Just an allusion
This week marks the 150th story page of Zombie Ranch. That would mark another milestone of sorts, but one thing I’ve found in the process of writing this comic is that such events don’t necessarily line up with the opportunity to celebrate or even draw attention to them. I mean, if the whole Mayan Calendar kerfluffle is accurate, it will be our last page prior to the End of the World, but I have trouble buying into the idea of a calendar being able to mark The End when it happens to be printed on a circle.
Thus, the most significant thing about the page is a shout out referencing a memorable exchange of dialogue from O Brother, Where Art Thou? I must admit, I wrestled with this a bit. On the one hand, I like paying homage to our inspirations. On the other, Zombie Ranch possesses elements of parody but has its serious tones as well, which could be undercut if we end up on the wrong side of the reference vs. original content equation. Ideally I want them to flavor (or at least not get in the way of) the tale, making anyone who “gets it” smile, while not breaking the flow for anyone who doesn’t. No one should feel stupid for not catching the reference, because whether you do or not shouldn’t actually impact the story. Otherwise, the fault, as far as I’m concerned, rests squarely on my shoulders.
The fact that many of my shout outs so far have gone unremarked upon hopefully means this is the case. It probably helps that many of them are from properties that aren’t particularly in the limelight at the moment, or are well known but not necessarily in terms of line-by-line specifics. I think the biggest blip on the radar that readers have noticed without any prompting was “Parasol Pharmaceuticals“, which some enterprising soul went and took the time to add to our TV Tropes page, though as a Stealth Pun rather than a Shout Out. Is that because Resident Evil is still very much in the pop culture mindset, whereas a thinly paraphrased speech from The Good, The Bad, and The Ugly might not trigger memories as readily?
Then there’s the accidents, such as people thinking I meant Suzie calling out “Popcorn” as a reference to Grosse Pointe Blank. I’ve seen the movie, but had actually completely forgotten about Dan Akroyd’s character saying that— for us it was just Suzie calling out her horse’s name, which happened to also be a random enough word to give Muriel pause. But there we’re talking a side detail from a 15 year old film, which sort of sinks the theory that it has to be something near the top of the current radar in order to register… unless GPB somehow occupies that same Internet nostalgia spot references to stuff like Super Mario, Sonic, and Legend of Zelda do.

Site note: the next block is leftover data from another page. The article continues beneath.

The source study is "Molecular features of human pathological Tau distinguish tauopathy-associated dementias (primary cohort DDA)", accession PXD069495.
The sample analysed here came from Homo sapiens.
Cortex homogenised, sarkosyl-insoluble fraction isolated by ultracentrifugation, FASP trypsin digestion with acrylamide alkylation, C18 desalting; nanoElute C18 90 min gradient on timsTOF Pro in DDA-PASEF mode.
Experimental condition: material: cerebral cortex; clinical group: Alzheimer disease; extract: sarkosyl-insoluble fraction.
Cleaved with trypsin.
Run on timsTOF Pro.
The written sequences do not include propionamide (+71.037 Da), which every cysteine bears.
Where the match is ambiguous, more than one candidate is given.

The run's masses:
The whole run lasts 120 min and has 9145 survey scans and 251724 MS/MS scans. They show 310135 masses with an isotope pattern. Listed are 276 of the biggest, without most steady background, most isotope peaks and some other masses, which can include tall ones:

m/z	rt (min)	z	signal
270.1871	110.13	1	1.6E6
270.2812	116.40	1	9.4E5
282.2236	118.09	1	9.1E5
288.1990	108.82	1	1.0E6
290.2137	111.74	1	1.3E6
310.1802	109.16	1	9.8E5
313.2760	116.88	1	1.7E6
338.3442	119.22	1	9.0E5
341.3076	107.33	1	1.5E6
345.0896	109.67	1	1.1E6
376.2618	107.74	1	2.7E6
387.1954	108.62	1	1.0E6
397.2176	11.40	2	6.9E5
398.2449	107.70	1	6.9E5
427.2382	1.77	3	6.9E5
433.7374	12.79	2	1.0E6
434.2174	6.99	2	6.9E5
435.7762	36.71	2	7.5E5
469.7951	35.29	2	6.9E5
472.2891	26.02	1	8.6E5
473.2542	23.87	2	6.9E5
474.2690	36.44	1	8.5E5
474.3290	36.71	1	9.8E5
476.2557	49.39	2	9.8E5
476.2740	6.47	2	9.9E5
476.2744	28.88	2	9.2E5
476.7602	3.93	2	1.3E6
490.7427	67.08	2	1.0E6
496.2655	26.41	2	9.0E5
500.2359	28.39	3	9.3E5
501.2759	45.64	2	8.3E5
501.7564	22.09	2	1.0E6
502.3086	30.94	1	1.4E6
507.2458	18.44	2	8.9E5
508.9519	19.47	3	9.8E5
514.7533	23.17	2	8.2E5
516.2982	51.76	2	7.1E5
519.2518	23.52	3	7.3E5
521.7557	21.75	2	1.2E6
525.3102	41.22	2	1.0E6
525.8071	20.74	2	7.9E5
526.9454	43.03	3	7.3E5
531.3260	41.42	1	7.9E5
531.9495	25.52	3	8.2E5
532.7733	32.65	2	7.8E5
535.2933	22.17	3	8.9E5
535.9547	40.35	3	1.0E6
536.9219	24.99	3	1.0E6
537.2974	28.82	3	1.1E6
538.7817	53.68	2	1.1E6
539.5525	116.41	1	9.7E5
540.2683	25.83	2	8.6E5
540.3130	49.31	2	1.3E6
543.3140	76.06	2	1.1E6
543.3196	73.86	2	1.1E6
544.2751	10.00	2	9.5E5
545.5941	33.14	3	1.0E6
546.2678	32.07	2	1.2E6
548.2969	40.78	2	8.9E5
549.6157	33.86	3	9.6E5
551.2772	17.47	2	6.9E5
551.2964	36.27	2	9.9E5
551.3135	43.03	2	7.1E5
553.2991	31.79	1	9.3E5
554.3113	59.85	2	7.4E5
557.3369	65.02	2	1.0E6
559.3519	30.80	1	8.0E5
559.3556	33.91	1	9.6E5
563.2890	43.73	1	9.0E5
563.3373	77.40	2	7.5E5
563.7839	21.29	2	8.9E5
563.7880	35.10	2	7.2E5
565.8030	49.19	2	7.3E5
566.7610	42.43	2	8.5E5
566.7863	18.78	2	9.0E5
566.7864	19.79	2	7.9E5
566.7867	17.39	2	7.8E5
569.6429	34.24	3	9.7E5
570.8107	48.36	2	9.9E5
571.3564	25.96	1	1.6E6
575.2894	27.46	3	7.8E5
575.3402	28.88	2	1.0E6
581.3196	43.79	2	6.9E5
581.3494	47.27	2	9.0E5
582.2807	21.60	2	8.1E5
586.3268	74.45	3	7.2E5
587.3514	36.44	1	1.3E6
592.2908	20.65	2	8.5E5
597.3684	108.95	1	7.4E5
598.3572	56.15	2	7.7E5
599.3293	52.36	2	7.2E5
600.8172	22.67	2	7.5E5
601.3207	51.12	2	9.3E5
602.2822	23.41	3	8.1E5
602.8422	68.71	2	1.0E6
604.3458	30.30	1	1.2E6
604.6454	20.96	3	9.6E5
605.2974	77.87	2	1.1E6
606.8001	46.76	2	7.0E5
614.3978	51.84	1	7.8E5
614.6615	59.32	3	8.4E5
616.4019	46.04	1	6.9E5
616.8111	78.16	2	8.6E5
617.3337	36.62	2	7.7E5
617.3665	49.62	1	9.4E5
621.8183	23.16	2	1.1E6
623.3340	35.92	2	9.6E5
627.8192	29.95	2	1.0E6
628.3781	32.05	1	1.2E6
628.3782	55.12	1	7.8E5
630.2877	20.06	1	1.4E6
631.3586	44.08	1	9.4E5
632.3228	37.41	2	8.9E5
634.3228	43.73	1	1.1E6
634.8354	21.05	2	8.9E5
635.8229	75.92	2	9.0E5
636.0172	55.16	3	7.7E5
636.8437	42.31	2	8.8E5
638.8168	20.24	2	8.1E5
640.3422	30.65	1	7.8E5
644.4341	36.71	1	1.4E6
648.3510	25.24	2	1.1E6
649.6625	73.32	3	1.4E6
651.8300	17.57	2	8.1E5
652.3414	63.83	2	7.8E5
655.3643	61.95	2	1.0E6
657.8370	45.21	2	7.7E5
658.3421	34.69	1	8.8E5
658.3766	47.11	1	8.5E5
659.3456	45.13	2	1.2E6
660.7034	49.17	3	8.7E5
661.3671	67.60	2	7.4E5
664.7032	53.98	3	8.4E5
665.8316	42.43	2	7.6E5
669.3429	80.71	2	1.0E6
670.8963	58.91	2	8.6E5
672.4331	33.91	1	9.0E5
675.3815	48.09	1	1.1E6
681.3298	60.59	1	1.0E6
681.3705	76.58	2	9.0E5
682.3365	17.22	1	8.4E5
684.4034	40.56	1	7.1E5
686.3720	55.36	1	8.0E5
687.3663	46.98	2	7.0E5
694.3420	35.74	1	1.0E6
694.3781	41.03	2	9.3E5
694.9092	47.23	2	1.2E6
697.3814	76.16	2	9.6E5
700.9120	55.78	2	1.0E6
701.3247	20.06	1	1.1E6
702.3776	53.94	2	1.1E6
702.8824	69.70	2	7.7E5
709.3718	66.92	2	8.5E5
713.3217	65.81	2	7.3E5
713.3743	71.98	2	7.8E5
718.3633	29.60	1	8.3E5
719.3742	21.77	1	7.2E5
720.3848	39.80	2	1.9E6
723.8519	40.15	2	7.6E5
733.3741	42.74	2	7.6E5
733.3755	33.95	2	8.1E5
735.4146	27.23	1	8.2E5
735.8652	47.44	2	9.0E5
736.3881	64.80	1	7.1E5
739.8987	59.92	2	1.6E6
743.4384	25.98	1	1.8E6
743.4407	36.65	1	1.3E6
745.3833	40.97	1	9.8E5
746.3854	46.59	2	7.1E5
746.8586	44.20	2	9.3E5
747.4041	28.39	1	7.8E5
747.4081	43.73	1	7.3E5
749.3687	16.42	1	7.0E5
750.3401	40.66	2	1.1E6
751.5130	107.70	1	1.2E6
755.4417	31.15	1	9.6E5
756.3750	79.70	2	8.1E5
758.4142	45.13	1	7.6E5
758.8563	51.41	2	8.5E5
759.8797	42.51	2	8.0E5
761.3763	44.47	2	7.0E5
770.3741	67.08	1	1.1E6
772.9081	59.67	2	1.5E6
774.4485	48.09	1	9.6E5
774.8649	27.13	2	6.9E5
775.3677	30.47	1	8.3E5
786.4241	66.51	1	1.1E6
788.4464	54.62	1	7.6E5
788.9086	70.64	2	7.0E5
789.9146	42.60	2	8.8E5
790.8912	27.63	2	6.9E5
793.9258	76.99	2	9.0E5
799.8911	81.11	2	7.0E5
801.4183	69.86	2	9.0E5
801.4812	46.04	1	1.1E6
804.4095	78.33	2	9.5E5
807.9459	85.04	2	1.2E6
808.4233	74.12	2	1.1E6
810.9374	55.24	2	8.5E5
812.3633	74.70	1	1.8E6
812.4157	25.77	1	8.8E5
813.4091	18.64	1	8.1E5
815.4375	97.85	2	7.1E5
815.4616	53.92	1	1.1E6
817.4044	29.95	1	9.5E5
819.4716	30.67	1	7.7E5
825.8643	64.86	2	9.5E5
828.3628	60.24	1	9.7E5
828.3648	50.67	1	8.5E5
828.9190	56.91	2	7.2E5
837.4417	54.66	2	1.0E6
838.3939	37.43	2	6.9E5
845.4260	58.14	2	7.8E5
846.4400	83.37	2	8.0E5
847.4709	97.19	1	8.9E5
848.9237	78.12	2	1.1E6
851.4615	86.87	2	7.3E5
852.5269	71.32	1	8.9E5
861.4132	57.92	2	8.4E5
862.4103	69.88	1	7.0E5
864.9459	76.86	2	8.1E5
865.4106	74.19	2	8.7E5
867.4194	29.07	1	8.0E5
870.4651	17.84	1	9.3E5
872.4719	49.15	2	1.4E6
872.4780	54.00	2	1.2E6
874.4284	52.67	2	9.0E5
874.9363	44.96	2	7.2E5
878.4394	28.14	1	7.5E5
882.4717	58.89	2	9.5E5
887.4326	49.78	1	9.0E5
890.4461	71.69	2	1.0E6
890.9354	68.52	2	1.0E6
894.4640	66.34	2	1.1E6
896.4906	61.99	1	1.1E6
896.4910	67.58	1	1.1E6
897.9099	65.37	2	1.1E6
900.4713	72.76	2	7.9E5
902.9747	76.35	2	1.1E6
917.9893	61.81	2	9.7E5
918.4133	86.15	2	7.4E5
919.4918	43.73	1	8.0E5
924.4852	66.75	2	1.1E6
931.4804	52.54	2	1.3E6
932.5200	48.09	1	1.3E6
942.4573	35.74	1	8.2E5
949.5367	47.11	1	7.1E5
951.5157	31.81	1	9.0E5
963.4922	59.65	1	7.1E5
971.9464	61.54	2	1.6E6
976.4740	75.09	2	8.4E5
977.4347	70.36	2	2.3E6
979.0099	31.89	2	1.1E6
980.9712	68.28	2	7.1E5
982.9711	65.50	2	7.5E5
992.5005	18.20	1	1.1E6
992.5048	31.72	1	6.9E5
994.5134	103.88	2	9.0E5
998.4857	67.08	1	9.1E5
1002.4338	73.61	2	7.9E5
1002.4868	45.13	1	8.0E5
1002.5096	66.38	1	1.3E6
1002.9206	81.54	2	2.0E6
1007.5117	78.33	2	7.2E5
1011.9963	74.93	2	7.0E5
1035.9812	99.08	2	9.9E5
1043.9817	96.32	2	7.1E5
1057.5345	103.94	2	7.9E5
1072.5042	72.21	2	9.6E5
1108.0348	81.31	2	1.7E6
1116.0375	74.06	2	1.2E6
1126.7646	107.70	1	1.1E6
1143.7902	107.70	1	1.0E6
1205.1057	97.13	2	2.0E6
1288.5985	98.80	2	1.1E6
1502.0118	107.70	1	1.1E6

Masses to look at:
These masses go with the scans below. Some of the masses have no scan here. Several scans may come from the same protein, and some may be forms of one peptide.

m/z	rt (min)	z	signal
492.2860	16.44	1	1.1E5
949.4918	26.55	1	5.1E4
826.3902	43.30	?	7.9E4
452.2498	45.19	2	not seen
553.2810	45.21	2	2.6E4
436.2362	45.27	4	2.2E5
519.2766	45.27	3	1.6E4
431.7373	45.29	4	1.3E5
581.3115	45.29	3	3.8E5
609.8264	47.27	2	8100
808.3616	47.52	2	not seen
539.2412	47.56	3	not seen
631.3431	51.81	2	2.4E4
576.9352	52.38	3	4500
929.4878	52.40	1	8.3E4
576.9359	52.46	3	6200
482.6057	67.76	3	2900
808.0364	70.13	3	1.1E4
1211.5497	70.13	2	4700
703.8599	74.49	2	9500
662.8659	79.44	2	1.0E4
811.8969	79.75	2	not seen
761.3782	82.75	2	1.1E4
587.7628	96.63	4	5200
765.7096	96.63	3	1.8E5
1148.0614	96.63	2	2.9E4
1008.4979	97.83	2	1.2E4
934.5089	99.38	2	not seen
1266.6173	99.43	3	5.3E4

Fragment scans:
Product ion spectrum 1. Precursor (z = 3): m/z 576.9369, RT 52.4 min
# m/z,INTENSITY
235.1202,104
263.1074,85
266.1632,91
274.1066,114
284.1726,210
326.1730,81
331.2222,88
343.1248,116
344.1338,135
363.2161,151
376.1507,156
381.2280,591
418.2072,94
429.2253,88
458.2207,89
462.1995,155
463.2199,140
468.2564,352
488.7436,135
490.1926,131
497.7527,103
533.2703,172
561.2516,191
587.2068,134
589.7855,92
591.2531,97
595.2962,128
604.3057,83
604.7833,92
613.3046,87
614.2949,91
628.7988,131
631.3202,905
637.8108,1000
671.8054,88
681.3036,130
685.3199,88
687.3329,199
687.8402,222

It would be interesting to hear how many references people have picked up on since the comic started, even in terms of ones that weren’t intentional on our part. But again, whether they register or not shouldn’t have any bearing on the narrative. This isn’t a gag-a-day strip where Frank can turn to the audience and say “I’m glad zombies are green, because if they were blue, that would suck. Because Avatar sucks.” First off, whether you like Avatar or not, that’s not even funny. But secondly, it’s even worse when a comic purporting to be telling its own story suddenly derails itself to indulge in something like that. It’s like if Bilbo Baggins stopped in the middle of his riddle contest with Gollum to wink at you and say “Eggs, eh? Khloe Kardashian could probably use a few less of those!” Bonus points if he follows up by explaining, “‘Cause she’s fat!”
See, now, if you’ve been keeping up with current pop culture trends you probably got all those references… but meanwhile you just lost all sense of drama and immersion in what Bilbo and Gollum were doing in their story. Even “random comedy” shows like South Park or The Family Guy whose entire existence seems to revolve around making allusions to pop culture can ride a fine line between doing so and keeping some sort of identity of their own.
So far Zombie Ranch seems to have avoided falling on the wrong side of that line, at least for any of you still reading. I think the trick is to make it so that any shout out is either a background element, or at least something that isn’t a punchline in of itself. Where the audience doesn’t feel like the creator is elbowing them and waggling their eyebrows, waiting for some validation before moving on. Allusions can sometimes be elusive, but it’s best to let them stay that way.